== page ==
Tags: Police | Public | Proactive | Shootings

Police Recognize Need for Public to Take Proactive Role in Shootings

Saturday, 06 Apr 2013 06:32 PM

By Courtney Coren

Police departments across the country are now recommending a proactive response to public shootings, including fleeing, hiding, or fighting.

After the deadly shootings over the last year in Aurora, Colo. and Newtown, Conn, it is becoming more and more clear that no town is safe from a massive shooting attack. As a result, police departments are reassessing their traditional advice to remain passive, reports The New York Times.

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At a meeting recently conducted by the Police Executive Research Forum (PERF) in Washington, D.C., executive director Chuck Wexler acknowledged that the latest recommendation marks a shift by law enforcement officials.

“There’s a recognition in these ‘active shooter’ situations that there may be a need for citizens to act in a way that perhaps they haven’t been trained for or equipped to deal with,” Wexler said.

Police chiefs and executives across the country are echoing this change.

“These incidents are becoming a fact of life,” University of Wisconsin-Madison Police Chief Susan Riseling told the gathering. “If there is no other option, take the shooter out.”

After the Virginia Tech University shooting in 2007, the Houston Police Department began training their officers to respond to shooters as soon as they arrived on the scene.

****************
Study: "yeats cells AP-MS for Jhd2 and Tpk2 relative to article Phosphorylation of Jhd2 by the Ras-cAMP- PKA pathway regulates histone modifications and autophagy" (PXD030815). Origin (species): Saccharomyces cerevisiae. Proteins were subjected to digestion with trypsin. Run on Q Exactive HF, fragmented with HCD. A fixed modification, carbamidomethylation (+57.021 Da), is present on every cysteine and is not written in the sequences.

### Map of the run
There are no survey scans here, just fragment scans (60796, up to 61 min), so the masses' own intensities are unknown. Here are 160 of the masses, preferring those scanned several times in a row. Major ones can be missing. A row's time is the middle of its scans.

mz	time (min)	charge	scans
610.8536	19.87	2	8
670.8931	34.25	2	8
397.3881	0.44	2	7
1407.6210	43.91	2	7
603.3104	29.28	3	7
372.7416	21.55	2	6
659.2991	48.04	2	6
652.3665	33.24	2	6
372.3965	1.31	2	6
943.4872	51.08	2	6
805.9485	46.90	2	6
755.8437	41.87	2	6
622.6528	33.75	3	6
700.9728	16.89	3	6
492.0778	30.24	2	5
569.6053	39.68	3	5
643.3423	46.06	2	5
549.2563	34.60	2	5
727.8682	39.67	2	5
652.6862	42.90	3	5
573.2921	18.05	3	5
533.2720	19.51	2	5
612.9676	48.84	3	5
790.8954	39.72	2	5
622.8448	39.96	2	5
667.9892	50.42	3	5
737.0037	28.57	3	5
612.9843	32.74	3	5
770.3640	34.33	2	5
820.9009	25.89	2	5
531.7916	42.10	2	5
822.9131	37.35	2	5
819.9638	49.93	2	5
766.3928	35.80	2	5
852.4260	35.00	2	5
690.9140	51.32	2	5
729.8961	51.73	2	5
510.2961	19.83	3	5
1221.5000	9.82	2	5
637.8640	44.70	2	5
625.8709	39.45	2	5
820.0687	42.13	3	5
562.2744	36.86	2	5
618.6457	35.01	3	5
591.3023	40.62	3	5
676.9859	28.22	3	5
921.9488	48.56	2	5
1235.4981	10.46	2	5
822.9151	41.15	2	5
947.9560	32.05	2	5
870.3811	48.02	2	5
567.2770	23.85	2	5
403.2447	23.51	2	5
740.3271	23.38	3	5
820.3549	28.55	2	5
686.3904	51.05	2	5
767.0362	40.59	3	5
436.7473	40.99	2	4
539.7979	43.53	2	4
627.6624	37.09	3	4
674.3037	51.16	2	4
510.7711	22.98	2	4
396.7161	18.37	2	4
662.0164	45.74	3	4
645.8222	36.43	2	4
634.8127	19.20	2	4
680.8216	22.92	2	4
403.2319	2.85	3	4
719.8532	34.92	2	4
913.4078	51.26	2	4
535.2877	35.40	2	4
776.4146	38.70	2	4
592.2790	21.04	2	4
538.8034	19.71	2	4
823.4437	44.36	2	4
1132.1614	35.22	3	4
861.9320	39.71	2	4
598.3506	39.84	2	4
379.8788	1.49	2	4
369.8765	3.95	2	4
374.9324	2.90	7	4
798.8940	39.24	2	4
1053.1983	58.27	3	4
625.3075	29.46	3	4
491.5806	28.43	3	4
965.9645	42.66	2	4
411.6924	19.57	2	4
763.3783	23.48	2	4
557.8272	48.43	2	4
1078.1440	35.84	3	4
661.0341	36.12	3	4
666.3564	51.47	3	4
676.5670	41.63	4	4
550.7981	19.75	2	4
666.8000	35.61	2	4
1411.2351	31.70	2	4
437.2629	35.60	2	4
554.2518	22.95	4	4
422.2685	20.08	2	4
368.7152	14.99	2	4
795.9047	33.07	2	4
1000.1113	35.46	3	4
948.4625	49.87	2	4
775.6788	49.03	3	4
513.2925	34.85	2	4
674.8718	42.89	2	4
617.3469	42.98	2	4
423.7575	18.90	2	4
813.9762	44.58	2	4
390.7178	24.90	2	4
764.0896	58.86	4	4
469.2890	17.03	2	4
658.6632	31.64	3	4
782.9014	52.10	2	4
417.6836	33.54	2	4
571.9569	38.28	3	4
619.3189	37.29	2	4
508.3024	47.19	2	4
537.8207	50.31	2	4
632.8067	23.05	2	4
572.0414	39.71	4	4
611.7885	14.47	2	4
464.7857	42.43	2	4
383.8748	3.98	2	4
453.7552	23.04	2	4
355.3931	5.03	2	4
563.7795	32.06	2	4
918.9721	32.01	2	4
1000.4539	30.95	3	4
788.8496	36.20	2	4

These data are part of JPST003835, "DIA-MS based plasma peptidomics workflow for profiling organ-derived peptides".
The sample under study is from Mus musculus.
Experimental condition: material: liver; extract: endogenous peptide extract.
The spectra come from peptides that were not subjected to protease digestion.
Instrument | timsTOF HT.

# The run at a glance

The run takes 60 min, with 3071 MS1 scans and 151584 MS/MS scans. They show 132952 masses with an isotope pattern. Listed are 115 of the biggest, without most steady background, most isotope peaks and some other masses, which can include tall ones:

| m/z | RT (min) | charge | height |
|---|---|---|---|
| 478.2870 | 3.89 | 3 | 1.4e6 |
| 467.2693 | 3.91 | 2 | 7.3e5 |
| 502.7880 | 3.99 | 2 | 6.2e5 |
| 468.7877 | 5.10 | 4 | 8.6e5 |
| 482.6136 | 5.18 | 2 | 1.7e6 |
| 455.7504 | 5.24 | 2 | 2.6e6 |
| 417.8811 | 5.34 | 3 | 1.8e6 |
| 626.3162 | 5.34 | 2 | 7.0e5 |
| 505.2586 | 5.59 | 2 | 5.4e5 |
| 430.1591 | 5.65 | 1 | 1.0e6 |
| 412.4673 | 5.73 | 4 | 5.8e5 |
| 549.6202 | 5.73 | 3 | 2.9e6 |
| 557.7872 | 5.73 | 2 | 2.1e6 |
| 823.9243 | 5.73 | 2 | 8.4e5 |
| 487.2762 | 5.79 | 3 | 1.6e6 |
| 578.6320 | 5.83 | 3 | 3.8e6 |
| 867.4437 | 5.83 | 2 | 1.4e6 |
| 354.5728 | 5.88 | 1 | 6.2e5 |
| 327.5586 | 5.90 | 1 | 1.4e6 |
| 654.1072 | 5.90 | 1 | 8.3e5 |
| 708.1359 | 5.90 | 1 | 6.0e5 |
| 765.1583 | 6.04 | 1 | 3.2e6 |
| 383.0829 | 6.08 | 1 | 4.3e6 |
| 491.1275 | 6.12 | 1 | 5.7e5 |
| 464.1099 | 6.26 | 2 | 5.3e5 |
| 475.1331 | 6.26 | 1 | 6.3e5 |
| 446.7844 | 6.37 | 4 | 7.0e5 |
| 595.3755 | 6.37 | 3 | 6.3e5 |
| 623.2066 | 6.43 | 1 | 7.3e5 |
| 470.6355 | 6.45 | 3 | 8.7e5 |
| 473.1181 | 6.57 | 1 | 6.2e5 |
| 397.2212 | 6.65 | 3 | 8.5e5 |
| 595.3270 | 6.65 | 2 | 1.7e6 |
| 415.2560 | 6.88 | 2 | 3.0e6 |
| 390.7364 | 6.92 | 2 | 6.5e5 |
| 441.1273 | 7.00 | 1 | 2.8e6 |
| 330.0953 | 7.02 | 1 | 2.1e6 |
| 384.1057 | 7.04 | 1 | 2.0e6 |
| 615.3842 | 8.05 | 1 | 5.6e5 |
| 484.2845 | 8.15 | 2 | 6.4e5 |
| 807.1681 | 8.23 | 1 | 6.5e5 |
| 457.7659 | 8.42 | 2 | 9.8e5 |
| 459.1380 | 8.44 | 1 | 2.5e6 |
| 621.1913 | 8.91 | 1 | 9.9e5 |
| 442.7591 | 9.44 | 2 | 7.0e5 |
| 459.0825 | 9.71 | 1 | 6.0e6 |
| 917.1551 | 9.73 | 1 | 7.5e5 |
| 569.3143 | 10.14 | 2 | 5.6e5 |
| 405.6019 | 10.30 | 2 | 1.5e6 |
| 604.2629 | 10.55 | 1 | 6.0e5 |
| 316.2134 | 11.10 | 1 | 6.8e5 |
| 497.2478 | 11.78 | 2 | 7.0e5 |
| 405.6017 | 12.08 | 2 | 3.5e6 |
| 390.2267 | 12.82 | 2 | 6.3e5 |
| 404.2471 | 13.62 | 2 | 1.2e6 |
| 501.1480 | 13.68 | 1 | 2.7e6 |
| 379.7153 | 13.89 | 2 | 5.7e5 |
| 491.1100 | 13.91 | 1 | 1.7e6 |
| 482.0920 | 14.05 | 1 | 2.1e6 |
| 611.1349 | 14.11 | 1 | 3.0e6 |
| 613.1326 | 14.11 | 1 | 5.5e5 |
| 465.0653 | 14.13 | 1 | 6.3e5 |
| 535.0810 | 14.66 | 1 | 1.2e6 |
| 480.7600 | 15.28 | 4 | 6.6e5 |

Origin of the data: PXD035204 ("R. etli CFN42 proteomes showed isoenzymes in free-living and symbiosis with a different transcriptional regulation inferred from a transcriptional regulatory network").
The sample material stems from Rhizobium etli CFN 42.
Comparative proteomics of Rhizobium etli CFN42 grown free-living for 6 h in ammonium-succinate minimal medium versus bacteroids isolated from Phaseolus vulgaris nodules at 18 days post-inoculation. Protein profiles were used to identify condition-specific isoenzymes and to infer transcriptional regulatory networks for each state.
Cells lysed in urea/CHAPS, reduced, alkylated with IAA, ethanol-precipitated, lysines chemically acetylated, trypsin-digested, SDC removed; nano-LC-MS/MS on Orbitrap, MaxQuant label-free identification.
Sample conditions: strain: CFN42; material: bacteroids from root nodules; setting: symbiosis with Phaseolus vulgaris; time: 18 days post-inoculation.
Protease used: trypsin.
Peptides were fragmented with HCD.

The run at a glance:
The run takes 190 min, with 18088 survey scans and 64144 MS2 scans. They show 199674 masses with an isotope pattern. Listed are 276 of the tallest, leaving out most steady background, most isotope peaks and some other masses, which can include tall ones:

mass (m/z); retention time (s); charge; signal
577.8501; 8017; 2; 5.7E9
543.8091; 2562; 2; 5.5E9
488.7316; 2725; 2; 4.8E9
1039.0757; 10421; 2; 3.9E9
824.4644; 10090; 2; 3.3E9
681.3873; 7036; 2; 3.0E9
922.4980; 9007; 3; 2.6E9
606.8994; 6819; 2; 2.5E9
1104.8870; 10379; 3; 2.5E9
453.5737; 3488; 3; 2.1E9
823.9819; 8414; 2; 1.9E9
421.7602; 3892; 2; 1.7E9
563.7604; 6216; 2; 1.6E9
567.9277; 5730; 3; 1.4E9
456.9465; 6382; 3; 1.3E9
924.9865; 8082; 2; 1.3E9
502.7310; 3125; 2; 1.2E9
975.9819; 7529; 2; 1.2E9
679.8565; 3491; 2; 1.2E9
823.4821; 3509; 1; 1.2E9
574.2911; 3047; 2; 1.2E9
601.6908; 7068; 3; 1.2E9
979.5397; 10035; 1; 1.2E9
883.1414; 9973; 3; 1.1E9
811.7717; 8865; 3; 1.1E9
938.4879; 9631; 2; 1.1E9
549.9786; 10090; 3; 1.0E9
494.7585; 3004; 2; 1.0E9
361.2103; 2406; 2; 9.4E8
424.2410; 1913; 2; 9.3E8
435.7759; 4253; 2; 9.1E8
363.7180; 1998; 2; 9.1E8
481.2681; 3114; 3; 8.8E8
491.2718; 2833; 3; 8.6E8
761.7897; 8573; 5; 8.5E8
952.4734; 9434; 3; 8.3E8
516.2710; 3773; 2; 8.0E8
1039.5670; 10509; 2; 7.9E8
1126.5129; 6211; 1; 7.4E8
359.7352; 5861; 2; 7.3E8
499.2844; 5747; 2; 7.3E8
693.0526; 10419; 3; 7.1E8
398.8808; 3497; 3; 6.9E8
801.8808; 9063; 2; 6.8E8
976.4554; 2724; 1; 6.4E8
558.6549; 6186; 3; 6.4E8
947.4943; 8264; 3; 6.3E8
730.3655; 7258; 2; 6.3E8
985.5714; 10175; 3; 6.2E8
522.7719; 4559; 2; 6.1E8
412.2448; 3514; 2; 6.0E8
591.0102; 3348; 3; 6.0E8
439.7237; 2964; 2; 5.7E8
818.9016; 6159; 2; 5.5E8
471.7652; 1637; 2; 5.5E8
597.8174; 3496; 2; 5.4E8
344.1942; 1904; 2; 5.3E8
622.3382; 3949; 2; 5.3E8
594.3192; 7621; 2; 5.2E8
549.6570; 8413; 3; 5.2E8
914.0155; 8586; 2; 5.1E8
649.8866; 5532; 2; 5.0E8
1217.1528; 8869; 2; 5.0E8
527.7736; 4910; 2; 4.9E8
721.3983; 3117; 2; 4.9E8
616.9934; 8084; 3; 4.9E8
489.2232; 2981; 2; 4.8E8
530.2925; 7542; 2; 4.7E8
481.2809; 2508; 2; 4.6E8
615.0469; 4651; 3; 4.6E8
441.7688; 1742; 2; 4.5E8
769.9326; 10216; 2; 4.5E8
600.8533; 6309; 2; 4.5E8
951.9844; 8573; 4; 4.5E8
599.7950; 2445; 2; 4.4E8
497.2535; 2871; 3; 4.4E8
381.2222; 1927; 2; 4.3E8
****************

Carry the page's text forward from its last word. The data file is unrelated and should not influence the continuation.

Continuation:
“We used to sit outside and set up a perimeter and wait for the SWAT team to get there,” explained Michael Driden, executive assistant chief of the Houston Police Department.

Recent studies have shown that the survival rate during these shootings increases when people respond actively as opposed to passively.

Professor Pete Blair, director of Texas State University’s Advanced Law Enforcement Rapid Response Training Center conducted a study where researchers looked at 84 shootings across the country from 2000 to 2010, and found that it took an average of 3 minutes for police to respond.

“But you see that about half the attacks are over before the police get there, even when they arrive quickly,” Blair said.

Researchers looked at 16 cases where victims were able to stop the shooter, and found that the attacker was subdued in 13 cases and shot in the other three.

When looking at the Virginia Tech shooting, victims who tried to hide or play dead were all shot. In classrooms where instructors took proactive measures by blocking the door, all or most victims survived.

The University of Wisconsin’s police department and the Houston Office of Public Safety and Homeland security have both produced instructional videos that teach civilians to fight, hide, or escape.

Riseling said that she started to change her advice to students after the Virginia Tech shooting.

“If you’re face to face and you know that this person is all about death, you’ve got to take some action to fight,” Riseling said.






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